We have a collection of shorts today, starting on February 9th 1882 with the possibly C-type, 55km wide, main belt asteroid 222 Lucia, discovered by Johann Palisa. Lucia is a Themistian asteroid, one of a group sharing orbital properties with 22 Themis. It was named after the daughter of the Arctic explorer and president of the Austrian Geographical Society, Count Johann Nepomuk (Hans) Wilczek 02/12/1837 – 27/01/1922).
On this day in 1905, 558 Carmen was discovered by Max Wolf. It is an M type main belt asteroid of about 59km diameter.
And now, in the interests of détente, we have one item each from either side of the iron curtain, beginning in 1971 with the launch of Cosmos (or Kosmos) 394 by the USSR. Launched from the Plesetsk Cosmodrome in the north west of Russia into a low Earth orbit of 522 km (324 miles) Kosmos 394 (or 1971-010A if you prefer) was part of the testing programme for Soviet anti-weapons systems. As (i) it played the role of a target, and (ii) the test was a success, I wouldn’t bother trying to find it I the night sky.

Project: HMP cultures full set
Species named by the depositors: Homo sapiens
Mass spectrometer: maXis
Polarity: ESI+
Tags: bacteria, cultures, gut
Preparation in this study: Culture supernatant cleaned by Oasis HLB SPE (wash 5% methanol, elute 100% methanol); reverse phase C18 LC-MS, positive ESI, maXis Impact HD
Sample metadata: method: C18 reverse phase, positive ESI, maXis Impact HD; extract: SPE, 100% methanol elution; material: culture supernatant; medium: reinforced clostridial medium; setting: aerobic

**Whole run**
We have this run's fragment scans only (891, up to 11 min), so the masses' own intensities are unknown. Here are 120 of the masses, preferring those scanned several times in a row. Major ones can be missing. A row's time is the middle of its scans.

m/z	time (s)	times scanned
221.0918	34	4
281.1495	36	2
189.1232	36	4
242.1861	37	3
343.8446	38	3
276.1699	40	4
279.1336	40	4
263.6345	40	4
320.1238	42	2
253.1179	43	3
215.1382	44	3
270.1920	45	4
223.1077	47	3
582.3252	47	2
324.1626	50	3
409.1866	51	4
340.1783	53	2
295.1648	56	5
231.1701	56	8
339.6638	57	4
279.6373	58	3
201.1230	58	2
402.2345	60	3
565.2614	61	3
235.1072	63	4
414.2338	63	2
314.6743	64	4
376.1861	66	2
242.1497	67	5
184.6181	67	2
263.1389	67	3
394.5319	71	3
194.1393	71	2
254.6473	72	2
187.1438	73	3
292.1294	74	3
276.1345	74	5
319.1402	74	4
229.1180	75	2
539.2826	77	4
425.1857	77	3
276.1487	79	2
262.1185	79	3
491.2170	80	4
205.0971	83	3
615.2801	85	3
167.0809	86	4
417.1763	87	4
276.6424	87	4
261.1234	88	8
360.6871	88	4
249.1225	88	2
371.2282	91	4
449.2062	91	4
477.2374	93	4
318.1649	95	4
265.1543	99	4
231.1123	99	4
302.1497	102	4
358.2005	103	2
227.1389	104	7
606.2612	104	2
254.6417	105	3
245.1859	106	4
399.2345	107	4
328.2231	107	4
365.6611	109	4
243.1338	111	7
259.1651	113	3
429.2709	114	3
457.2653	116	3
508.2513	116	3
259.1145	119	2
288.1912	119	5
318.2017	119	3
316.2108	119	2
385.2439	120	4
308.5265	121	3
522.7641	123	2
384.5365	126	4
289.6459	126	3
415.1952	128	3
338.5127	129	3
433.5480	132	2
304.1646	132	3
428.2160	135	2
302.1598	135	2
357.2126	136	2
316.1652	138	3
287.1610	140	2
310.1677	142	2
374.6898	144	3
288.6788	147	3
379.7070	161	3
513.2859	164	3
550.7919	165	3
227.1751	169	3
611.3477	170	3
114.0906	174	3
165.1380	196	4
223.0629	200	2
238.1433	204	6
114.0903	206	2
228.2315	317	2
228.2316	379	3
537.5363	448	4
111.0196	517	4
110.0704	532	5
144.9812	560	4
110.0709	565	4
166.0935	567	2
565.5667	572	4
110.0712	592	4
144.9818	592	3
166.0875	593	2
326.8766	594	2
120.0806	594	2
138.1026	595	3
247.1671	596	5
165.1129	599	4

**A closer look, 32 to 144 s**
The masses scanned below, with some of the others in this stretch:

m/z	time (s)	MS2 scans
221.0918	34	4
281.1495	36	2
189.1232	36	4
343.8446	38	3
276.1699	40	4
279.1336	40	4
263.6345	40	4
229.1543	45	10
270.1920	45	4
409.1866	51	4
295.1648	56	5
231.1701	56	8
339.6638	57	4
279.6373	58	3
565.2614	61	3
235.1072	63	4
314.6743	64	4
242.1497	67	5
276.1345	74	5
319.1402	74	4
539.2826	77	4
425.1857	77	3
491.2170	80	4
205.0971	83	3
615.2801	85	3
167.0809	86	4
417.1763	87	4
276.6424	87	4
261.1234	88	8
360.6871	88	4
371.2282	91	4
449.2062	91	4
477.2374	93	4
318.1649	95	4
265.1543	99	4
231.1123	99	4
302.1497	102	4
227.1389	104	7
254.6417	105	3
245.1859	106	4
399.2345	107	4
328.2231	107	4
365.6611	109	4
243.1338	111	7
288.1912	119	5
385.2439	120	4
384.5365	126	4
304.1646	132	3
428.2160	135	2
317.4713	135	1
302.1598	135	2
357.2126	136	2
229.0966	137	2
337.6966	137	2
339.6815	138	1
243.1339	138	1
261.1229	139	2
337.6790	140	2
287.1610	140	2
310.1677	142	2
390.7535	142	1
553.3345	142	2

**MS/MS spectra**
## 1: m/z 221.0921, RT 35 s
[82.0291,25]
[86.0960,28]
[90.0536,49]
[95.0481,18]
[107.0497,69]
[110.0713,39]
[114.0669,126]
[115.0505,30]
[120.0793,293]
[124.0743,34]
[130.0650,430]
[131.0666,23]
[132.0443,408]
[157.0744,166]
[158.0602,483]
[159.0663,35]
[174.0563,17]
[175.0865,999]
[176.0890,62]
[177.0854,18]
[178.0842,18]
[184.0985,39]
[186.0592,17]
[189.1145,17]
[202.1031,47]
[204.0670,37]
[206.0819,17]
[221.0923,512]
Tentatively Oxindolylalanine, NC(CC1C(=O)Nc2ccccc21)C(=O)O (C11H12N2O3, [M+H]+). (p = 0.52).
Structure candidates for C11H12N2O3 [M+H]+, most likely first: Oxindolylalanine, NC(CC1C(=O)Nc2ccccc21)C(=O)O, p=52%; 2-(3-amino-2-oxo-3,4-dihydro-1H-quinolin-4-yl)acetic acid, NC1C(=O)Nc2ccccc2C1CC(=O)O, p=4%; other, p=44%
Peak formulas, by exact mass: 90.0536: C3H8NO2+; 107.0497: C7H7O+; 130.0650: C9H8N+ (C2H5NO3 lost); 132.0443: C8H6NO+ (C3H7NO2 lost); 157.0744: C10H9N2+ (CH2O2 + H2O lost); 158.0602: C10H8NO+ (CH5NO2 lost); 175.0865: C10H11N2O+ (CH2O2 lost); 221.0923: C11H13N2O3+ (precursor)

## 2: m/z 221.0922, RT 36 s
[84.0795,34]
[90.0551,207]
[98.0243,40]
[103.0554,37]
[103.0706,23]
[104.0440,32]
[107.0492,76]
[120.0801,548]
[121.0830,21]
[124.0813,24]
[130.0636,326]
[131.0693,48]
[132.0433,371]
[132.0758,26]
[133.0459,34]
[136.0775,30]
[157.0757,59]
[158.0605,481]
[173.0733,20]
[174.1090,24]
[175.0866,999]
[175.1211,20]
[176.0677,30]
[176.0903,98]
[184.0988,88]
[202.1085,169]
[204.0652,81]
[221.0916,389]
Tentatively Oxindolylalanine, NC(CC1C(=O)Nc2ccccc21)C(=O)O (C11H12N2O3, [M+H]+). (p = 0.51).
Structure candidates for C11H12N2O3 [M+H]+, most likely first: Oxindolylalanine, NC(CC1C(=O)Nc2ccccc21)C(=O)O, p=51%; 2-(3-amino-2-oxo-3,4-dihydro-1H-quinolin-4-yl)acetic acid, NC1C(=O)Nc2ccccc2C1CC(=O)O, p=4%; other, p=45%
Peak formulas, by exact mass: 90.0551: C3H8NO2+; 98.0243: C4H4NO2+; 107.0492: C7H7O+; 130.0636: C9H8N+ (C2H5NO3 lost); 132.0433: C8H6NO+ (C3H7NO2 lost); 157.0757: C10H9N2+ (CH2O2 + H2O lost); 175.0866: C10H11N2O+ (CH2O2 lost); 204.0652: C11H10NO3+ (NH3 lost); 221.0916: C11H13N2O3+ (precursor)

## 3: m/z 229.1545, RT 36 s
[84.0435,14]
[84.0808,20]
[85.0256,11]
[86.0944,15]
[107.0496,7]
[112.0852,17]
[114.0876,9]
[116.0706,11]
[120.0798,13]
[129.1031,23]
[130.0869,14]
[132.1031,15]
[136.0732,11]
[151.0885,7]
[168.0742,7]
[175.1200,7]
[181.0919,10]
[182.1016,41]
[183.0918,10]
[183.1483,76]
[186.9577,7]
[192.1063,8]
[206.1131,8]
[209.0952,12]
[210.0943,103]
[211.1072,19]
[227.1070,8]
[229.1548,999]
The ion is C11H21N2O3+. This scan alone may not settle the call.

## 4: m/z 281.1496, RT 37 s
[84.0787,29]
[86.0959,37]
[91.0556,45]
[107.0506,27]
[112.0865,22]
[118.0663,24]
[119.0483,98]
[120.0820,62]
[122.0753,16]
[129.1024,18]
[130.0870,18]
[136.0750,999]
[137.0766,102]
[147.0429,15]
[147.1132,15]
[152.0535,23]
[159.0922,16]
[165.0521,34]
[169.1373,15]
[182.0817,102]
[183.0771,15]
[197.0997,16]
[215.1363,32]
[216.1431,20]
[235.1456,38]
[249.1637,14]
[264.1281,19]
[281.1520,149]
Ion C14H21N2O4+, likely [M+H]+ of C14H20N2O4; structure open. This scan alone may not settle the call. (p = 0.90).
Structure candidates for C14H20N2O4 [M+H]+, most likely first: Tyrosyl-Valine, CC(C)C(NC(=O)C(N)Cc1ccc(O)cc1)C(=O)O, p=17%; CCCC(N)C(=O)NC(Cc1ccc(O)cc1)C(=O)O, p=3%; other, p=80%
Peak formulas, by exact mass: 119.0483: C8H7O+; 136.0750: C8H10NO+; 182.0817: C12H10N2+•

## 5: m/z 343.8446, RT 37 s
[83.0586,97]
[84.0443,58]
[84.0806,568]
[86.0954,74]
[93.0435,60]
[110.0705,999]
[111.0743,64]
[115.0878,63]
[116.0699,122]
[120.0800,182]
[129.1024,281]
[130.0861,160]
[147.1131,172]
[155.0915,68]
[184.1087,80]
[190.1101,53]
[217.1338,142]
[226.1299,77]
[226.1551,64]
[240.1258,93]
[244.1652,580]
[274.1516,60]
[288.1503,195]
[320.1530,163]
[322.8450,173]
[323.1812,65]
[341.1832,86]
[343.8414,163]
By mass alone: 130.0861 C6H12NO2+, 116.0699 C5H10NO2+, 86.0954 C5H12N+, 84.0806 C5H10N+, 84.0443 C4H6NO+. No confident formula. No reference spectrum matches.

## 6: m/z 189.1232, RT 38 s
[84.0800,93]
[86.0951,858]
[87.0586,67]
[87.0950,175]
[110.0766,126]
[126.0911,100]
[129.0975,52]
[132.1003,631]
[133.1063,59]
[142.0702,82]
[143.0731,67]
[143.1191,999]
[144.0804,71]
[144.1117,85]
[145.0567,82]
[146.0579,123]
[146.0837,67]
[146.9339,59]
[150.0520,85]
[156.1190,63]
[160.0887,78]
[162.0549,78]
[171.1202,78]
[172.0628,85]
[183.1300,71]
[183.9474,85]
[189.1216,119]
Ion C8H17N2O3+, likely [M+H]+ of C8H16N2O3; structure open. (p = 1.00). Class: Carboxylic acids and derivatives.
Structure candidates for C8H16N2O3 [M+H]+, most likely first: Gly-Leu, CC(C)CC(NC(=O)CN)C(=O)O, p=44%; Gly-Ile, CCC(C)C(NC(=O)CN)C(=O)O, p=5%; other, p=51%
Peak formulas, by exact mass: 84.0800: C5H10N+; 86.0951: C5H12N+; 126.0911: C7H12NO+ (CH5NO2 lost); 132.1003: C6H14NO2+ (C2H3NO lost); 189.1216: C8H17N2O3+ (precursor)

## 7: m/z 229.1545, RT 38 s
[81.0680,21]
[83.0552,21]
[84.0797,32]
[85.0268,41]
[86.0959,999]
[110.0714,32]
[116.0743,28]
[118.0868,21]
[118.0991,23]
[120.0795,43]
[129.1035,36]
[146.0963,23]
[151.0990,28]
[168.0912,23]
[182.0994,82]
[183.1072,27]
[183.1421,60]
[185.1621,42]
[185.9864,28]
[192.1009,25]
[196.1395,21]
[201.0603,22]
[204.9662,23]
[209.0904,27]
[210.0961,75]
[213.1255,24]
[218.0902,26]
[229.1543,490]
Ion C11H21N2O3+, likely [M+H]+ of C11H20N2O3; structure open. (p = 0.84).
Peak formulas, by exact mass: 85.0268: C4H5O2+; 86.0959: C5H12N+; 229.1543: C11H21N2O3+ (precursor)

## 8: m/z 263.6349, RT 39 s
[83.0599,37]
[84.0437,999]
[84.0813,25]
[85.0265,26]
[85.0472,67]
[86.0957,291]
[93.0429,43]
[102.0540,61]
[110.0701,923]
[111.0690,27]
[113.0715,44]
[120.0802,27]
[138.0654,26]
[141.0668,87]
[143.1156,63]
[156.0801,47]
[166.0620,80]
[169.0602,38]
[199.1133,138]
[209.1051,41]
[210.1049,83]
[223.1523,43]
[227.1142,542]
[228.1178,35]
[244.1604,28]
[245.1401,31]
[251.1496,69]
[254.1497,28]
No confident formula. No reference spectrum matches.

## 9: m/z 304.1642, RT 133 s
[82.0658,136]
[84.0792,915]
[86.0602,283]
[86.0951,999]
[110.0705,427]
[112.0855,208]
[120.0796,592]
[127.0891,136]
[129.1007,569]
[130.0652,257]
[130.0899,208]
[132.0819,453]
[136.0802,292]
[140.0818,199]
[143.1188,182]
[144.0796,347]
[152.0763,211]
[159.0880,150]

February 9th, 1971 also saw the splashdown of Apollo 14, containing Alan Shepherd, Stuart Roosa and Edgar Mitchell, in the South Pacific Ocean. Roosa had worked, in a pre-NASA life, as a forestry smokejumper (guys who were parachuted into inaccessible areas to fight wildfires). As a result, he was thought the ideal candidate to take 500 seeds of several species of tree into lunar orbit.
On their return to Earth the seeds were germinated, and the resulting Moon trees were planted across the United States (they were also sent to Italy, Brazil, Japan and Switzerland).